4) Local Control Funding Formula (LCFF)
The Senate approved an additional $471 million for new base and categorical funding in 2013-14. The Senate would implement a new formula for the LCFF in 2014-15 pursuant to SB 69 (Liu, amended 5/24/13).The Senate formula as reflected in SB 69 provides a target base grant that is estimated to be $500 per student higher on average than the Brown administration’s proposal; it does not include a concentration grant and instead increases the supplemental grant to 40 percent of the base grant.
During the Senate Committee hearing there were a number of comments by members on the problem with concentration grants as proposed by the administration. Senators noted the issue of concentration grants not reaching children in schools that have very high concentrations of poverty and/or English learners that are in districts that are below the administration’s proposed 50 percent threshold for concentration grants to kick in.
SB 69 would ensure that supplemental grant funds do not supplant existing resources dedicated to English learners, low-income and foster youth, and would include additional accountability provisions.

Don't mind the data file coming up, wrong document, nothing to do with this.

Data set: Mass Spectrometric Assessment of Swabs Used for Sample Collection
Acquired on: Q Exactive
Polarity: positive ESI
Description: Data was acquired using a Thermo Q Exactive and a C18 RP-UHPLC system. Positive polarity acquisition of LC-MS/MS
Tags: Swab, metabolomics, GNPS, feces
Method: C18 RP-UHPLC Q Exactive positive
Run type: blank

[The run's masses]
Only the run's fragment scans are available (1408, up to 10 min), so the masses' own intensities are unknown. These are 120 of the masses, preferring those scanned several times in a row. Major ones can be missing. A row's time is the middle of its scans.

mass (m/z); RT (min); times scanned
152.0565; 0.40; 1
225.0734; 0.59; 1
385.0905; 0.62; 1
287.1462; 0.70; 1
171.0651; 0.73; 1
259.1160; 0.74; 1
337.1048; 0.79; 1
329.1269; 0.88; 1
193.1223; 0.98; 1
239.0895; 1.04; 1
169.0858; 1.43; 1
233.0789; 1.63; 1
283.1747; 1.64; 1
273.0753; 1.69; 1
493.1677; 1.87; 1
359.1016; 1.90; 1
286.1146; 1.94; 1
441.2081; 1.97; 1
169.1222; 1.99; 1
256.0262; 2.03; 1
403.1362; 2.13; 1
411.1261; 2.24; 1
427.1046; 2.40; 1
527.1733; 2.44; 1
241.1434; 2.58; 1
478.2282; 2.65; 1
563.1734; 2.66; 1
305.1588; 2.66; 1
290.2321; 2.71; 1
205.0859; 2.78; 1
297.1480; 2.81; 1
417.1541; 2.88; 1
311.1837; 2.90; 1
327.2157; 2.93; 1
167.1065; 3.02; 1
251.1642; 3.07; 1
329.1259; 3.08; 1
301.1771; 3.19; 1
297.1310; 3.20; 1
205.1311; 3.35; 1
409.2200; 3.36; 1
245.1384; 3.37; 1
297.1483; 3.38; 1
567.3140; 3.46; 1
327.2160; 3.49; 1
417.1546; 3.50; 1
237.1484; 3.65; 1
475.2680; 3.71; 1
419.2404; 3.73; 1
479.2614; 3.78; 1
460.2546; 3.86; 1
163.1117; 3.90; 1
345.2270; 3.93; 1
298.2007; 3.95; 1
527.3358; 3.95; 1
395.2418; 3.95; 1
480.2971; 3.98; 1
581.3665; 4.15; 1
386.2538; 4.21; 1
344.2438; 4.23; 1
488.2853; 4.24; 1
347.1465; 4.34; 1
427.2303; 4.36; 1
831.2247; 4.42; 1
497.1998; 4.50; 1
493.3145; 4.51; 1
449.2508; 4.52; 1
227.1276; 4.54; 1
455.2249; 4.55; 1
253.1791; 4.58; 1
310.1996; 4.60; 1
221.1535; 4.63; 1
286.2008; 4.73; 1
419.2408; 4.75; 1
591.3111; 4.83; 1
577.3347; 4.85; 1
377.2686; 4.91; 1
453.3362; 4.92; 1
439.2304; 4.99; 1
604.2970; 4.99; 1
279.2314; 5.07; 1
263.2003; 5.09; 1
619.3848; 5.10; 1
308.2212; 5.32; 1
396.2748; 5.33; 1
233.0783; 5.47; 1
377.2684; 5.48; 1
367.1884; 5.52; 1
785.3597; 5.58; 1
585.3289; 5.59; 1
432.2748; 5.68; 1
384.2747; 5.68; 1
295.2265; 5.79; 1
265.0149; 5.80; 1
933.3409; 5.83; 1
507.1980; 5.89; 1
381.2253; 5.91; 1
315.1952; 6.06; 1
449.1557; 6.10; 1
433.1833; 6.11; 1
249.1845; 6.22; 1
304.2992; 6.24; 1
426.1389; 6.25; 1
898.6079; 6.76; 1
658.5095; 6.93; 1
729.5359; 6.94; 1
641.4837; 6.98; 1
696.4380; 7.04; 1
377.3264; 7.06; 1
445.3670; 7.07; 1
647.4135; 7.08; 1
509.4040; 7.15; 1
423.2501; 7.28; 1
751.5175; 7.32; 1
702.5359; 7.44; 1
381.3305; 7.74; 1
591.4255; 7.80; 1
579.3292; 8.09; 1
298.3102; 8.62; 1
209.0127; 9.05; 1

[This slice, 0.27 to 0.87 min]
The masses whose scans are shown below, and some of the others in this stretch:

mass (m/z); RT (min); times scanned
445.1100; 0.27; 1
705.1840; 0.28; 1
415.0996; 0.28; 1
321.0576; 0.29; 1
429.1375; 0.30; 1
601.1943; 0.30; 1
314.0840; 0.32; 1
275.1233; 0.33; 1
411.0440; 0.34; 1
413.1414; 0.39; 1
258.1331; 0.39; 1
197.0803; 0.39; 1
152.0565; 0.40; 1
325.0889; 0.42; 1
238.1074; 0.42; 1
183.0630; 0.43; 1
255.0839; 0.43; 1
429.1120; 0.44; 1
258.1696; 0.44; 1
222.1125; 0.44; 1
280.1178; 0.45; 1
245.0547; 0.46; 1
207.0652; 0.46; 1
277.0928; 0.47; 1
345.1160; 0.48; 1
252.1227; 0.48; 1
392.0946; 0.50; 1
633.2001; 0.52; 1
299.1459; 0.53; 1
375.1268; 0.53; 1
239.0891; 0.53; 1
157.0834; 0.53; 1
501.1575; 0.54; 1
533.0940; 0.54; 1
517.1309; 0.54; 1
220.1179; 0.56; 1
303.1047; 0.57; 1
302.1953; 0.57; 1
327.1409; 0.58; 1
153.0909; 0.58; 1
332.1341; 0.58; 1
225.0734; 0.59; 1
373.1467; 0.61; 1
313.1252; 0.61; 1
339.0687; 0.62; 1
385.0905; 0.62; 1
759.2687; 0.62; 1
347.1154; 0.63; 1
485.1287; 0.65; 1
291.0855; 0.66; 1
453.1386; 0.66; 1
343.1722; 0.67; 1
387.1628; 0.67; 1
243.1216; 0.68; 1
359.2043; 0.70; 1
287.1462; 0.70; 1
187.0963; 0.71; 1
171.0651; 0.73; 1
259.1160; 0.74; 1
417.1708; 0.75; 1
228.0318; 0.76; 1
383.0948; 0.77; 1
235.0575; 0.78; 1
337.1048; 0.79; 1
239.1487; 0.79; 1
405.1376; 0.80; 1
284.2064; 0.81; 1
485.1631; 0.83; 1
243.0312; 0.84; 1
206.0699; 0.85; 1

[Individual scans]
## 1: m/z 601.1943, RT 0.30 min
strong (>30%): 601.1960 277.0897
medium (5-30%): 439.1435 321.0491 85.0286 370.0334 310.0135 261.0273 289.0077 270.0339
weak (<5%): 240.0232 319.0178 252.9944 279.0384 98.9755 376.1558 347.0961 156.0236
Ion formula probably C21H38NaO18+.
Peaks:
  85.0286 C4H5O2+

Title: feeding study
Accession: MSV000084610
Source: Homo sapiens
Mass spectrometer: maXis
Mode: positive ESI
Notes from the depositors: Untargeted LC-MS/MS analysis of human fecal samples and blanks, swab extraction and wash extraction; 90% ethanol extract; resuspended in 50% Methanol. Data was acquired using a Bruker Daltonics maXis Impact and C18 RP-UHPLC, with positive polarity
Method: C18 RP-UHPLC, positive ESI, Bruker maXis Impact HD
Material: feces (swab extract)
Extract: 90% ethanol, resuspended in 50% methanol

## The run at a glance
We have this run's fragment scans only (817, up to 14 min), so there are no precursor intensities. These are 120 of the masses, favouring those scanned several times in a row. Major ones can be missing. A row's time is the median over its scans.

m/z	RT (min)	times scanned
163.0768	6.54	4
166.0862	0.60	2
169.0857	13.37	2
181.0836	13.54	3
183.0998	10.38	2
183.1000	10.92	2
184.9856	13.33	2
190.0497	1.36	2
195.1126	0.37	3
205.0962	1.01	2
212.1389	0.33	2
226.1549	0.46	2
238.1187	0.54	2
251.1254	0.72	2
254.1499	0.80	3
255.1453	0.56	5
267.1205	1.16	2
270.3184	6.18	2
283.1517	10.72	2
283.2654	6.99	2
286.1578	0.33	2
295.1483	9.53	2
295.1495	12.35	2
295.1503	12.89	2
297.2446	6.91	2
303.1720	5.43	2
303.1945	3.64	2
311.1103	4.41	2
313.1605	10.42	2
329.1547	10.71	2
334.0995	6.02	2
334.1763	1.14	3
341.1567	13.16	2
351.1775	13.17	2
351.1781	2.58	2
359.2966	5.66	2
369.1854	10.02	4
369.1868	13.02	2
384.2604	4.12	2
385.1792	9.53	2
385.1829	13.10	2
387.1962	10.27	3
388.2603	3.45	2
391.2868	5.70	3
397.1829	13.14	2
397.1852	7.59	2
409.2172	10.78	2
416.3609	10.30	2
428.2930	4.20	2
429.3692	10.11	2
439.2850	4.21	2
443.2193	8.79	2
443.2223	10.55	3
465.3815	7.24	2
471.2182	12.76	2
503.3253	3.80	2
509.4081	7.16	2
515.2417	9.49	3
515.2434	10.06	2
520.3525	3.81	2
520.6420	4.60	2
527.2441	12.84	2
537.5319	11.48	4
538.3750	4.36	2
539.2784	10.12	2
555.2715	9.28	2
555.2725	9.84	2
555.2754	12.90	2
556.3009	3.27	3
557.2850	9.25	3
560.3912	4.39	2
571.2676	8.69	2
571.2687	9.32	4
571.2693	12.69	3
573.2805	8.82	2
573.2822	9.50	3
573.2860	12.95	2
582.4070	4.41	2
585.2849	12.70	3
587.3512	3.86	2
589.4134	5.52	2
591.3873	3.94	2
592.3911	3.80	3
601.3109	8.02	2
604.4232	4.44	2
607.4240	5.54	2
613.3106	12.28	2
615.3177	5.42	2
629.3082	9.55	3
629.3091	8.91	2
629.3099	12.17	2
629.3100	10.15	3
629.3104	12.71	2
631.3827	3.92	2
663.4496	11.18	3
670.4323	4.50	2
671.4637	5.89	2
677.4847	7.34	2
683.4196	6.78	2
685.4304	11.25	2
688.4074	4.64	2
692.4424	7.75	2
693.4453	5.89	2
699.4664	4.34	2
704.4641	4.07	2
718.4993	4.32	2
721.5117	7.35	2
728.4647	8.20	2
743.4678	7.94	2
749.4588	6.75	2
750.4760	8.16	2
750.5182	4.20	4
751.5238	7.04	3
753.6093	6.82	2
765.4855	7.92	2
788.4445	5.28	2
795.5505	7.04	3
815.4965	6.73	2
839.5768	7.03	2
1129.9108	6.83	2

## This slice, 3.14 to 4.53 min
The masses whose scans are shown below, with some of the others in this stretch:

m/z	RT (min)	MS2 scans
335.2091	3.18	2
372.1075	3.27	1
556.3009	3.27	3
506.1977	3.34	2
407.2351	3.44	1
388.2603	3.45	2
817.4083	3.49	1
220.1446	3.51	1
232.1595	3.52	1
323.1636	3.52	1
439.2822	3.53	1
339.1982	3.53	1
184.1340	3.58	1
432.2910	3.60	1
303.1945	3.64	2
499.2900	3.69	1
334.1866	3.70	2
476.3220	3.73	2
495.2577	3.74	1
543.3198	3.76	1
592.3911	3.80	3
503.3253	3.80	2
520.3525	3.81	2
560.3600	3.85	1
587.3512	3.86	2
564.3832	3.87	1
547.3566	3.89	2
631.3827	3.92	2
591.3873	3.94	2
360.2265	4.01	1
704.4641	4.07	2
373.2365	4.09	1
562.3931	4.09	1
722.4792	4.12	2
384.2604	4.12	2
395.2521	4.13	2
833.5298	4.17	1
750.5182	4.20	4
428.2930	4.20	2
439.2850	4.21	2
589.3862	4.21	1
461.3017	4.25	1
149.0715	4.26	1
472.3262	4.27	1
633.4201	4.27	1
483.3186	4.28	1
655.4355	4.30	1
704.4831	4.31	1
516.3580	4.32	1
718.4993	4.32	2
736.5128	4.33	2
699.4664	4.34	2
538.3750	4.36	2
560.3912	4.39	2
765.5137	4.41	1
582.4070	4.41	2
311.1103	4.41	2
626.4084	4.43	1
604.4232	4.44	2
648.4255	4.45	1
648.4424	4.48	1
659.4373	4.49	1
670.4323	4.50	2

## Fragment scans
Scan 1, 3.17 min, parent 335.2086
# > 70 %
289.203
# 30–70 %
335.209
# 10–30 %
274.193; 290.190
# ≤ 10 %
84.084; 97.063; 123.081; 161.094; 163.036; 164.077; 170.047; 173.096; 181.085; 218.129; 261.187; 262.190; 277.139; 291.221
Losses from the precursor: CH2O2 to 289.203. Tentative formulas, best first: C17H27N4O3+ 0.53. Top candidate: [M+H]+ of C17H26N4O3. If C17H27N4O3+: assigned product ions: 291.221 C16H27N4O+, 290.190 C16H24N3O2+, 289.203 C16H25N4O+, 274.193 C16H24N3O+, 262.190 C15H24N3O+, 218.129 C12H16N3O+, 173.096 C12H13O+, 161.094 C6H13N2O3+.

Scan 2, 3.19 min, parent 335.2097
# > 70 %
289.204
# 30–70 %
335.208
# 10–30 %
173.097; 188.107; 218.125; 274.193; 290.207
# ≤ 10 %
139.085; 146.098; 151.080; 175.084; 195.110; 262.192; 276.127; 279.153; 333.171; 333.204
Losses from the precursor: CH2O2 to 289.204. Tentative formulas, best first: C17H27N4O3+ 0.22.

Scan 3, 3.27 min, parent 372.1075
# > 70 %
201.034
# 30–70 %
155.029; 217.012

The Assembly adopted principles related to LCFF that include setting an aspirational funding target of the national average. The Assembly proposes that the amount of the supplemental and concentration grants should be based on best available research. In presenting the subcommittee’s actions to the full committee, Assembly Member Bonilla had noted that the accountability principles as proposed by the Assembly would focus more on identifying districts in need of assistance—flagging them and then providing technical assistance. A Department of Finance representative testified the administration had not had time to analyze the Assembly principles in detail, but that they may be on the same page for much of it and noted that resources do need to be provided for LCFF’s accountability structure. He commented that the overall framework seems to be one that they can work with.
As one of its principles, the Assembly would establish an Economic Recovery Target; schools would get paid back for deficit factor (including foregone COLAs) and categorical reductions. Districts would receive the higher amount of their Economic Recovery Target or the Local Control Funding Formula target.
The Assembly would use duplicated counts of English learners, low income and foster youths. The Senate (and the administration’s proposal) would use unduplicated counts.
CSBA will provide more detail on the accountability provisions soon.